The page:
We Continue the Work of Those
Who Were the First.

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Current issue

ELEKTRO 7/2018 was released on June 27th 2018. Its digital version will be available on July 27th 2018.

Topic: Cables, conductors and cable engineering; Tools, equipment and accessories for work with cables

Main Article
Parametrization of circuit models of Li-accumulators for electromobility
Smart Cities (part 3 – volume 1)

SVĚTLO (Light) 4/2018 was released on July 30th 2018. Its digital version will be available on August 31th 2018.

Refreshing our memory
Eccentric luminaires of René Roubíček from the years1965 till 1977
Bases of photometry – 1st part
Great personage of Czech science of times after Battle at Bílá hora: doctor, naturalist, philosopher and physicist Jan Marek Marci from Kronland

Optical radiation effects and use
The light and circadian rhythms

We’re closer to a future where we can 3D print anything

06.04.2016 | Quartz | www.qz.com

3D printing has not yet lived up to the hype heaped upon it, which we can mostly chalk up to the technical challenge of consistently printing multiple materials, and in multiple colors at once. But Stratasys, the largest 3D-printing company in the world, says its newest industrial printer does both, marking what it says is an “industry breakthrough.”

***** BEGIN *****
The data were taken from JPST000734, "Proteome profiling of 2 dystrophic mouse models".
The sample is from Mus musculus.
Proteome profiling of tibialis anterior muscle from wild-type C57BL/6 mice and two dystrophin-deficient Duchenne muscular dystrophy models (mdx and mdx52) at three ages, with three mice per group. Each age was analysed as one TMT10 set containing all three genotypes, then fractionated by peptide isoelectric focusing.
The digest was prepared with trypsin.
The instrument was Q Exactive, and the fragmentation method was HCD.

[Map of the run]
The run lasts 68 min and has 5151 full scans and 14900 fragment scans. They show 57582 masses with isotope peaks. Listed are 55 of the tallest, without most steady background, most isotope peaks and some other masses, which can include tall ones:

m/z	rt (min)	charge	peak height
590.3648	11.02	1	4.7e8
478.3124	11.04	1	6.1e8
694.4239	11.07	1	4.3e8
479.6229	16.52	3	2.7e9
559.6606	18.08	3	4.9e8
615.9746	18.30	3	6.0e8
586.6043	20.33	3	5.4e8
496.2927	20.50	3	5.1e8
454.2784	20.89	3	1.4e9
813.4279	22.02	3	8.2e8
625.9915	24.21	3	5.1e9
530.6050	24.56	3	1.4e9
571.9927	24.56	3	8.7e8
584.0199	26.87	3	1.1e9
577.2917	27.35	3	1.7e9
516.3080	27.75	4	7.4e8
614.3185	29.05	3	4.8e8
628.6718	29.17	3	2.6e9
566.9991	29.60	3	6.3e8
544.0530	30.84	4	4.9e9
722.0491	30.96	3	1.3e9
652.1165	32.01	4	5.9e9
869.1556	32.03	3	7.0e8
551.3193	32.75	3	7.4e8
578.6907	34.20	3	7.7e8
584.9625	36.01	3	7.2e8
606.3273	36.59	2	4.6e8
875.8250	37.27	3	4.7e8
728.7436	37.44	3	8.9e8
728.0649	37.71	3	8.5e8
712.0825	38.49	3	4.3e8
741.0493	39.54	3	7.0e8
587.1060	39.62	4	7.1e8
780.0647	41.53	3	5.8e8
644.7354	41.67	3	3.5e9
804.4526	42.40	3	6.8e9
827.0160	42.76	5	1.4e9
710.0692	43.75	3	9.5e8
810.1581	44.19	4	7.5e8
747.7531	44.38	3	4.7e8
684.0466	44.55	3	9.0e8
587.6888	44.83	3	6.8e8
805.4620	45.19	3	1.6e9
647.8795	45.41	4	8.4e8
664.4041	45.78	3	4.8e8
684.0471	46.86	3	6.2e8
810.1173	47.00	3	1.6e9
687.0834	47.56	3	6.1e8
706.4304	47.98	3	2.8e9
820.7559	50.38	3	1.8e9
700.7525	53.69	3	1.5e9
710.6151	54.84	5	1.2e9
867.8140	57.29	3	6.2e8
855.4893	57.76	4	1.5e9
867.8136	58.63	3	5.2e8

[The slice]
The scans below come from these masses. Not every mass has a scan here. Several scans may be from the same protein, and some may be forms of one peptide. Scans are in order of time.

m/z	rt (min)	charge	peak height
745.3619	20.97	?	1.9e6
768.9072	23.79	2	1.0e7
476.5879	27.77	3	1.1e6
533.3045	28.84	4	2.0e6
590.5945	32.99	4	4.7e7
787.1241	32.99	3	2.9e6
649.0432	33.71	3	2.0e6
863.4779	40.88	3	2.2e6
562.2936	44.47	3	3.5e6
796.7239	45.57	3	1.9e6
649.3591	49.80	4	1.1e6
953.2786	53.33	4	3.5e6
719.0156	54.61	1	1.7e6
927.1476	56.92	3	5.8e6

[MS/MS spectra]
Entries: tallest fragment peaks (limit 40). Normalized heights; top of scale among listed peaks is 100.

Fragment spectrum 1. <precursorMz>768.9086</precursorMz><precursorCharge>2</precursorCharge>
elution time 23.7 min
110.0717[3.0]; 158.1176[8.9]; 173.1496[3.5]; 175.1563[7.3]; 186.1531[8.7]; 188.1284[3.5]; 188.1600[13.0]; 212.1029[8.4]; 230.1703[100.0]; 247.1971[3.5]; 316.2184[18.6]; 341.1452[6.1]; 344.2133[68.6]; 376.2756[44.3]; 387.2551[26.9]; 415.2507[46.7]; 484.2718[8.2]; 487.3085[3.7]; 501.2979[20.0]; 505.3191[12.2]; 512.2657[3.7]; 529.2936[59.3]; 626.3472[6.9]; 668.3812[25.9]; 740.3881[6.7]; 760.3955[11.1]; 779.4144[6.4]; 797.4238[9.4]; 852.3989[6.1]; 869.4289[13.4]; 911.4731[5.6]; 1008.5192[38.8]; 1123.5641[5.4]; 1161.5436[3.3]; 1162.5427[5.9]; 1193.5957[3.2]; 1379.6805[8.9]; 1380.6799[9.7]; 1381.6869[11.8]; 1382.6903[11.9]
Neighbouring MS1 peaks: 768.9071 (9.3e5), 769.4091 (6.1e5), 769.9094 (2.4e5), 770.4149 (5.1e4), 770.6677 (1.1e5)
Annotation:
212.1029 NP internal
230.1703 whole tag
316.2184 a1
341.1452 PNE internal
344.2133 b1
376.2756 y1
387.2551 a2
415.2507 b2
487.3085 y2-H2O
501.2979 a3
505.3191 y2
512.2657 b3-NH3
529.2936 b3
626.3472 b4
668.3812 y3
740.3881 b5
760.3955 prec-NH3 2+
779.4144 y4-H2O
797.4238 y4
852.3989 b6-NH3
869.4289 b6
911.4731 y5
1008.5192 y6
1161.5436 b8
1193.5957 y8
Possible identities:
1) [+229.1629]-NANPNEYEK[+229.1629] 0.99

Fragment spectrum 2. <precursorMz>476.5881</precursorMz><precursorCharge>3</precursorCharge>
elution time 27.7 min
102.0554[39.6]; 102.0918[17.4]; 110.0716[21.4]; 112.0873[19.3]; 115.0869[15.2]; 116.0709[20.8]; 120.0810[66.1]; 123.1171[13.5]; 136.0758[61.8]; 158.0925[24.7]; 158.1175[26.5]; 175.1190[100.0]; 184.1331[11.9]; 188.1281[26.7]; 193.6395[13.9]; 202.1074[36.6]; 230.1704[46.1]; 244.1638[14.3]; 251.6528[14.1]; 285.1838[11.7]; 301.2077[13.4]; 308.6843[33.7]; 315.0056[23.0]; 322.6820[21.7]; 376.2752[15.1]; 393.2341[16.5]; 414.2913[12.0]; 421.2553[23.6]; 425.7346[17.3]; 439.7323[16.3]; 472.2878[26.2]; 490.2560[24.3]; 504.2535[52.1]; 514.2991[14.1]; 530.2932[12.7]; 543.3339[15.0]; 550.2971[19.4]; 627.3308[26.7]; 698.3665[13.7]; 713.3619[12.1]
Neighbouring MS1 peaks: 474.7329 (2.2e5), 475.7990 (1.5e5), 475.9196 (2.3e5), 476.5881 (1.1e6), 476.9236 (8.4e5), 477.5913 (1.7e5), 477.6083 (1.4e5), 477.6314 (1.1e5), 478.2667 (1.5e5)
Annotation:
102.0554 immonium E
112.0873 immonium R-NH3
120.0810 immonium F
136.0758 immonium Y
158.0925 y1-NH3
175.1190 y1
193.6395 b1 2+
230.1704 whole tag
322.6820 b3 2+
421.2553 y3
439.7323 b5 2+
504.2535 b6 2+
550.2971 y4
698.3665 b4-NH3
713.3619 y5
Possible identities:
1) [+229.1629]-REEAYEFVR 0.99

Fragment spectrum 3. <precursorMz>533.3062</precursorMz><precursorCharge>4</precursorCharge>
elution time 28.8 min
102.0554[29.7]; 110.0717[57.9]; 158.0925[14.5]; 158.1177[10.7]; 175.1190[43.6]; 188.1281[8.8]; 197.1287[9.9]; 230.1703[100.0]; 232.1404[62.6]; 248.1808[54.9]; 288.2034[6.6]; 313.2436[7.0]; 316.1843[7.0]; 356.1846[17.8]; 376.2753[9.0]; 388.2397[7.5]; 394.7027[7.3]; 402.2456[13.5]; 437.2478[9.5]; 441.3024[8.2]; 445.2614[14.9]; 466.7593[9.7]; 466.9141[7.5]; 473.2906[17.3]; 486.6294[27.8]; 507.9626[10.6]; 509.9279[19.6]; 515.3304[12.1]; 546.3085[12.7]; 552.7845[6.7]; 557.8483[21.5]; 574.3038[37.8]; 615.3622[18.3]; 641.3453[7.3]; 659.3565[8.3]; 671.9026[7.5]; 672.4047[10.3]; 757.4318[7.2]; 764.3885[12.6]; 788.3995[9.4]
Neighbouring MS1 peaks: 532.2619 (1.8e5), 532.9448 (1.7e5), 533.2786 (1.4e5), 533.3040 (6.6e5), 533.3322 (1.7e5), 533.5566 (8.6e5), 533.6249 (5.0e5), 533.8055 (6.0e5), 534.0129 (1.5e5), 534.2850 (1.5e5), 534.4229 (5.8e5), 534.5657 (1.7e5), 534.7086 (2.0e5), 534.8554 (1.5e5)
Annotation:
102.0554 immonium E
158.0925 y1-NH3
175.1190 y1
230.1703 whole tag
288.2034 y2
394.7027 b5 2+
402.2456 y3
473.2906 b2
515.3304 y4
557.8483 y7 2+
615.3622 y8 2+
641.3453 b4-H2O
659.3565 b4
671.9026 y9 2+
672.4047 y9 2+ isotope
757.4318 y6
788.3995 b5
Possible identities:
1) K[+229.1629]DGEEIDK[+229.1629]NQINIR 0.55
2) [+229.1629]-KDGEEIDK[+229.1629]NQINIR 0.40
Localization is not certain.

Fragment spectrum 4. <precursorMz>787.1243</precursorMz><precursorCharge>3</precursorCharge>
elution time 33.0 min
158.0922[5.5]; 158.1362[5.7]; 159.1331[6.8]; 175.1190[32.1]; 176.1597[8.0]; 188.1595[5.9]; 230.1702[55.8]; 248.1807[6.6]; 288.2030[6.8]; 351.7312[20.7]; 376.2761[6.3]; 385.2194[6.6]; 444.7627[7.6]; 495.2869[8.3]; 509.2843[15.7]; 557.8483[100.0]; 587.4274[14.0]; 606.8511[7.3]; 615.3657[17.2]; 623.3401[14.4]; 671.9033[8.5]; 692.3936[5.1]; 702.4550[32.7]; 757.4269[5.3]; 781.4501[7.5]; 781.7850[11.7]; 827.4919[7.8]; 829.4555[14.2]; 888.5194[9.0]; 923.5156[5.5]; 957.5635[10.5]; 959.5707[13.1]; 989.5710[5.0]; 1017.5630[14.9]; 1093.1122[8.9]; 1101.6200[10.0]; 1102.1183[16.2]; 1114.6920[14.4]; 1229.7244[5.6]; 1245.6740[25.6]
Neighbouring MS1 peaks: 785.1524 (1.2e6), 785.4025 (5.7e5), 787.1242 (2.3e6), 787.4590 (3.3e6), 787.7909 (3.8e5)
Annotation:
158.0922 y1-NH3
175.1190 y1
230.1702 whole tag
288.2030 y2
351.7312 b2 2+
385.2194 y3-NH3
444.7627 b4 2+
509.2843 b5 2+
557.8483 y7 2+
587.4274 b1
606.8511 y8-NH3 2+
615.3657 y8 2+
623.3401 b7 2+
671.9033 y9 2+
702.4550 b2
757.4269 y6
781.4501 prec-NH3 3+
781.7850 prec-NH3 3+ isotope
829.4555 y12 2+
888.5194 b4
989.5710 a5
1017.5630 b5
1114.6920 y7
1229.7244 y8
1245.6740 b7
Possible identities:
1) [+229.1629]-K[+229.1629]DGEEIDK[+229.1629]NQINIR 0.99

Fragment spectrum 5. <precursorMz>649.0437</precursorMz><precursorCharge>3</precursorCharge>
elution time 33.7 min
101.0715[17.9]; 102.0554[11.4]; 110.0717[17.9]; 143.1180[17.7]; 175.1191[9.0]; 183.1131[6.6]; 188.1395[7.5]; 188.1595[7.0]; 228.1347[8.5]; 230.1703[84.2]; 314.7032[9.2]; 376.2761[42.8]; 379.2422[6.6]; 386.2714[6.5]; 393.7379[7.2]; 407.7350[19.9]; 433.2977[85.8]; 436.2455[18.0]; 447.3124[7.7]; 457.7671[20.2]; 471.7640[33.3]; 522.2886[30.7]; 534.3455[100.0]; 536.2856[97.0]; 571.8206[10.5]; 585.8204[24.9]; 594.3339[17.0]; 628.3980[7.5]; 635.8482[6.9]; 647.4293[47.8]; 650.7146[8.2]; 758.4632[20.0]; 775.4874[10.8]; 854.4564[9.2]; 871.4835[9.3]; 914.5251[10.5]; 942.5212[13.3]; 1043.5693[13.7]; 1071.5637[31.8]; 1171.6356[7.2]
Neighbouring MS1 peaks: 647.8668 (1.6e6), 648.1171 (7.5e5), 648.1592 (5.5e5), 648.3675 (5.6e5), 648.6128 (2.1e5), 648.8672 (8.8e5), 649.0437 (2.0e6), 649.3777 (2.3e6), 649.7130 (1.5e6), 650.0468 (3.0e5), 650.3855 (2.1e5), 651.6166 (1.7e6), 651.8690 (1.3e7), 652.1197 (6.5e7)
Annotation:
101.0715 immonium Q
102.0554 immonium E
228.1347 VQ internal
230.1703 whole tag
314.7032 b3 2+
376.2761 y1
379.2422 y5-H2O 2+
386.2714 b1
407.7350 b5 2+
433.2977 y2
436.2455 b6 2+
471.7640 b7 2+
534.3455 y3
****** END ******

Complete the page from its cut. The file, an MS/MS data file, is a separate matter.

The J750 can print different materials in up to 360,000 different color shades, all in one print job. If the user is a footwear company that wants to print a prototype of a new shoe, the printer can run off the entire thing, from rubber sole to plastic eyelets, in one go. Without that ability, designers and engineers would need to continually reset their machines to print out different components, and then assemble them to get a finished product.

New inovative 3D printing

In the short term, being able to print out a prototype in one go means that companies may be able to bring products to market quicker than in the past. In the long term, Stratasys’ new machine hints at a future where final products—not just prototypes—can be produced straight from the printer. 3D printing is starting to prove that it could be more than a fad, and actually affect manufacturing, healthcare, and even the supper table.

Read more at Quartz

Image Credit: Stratasys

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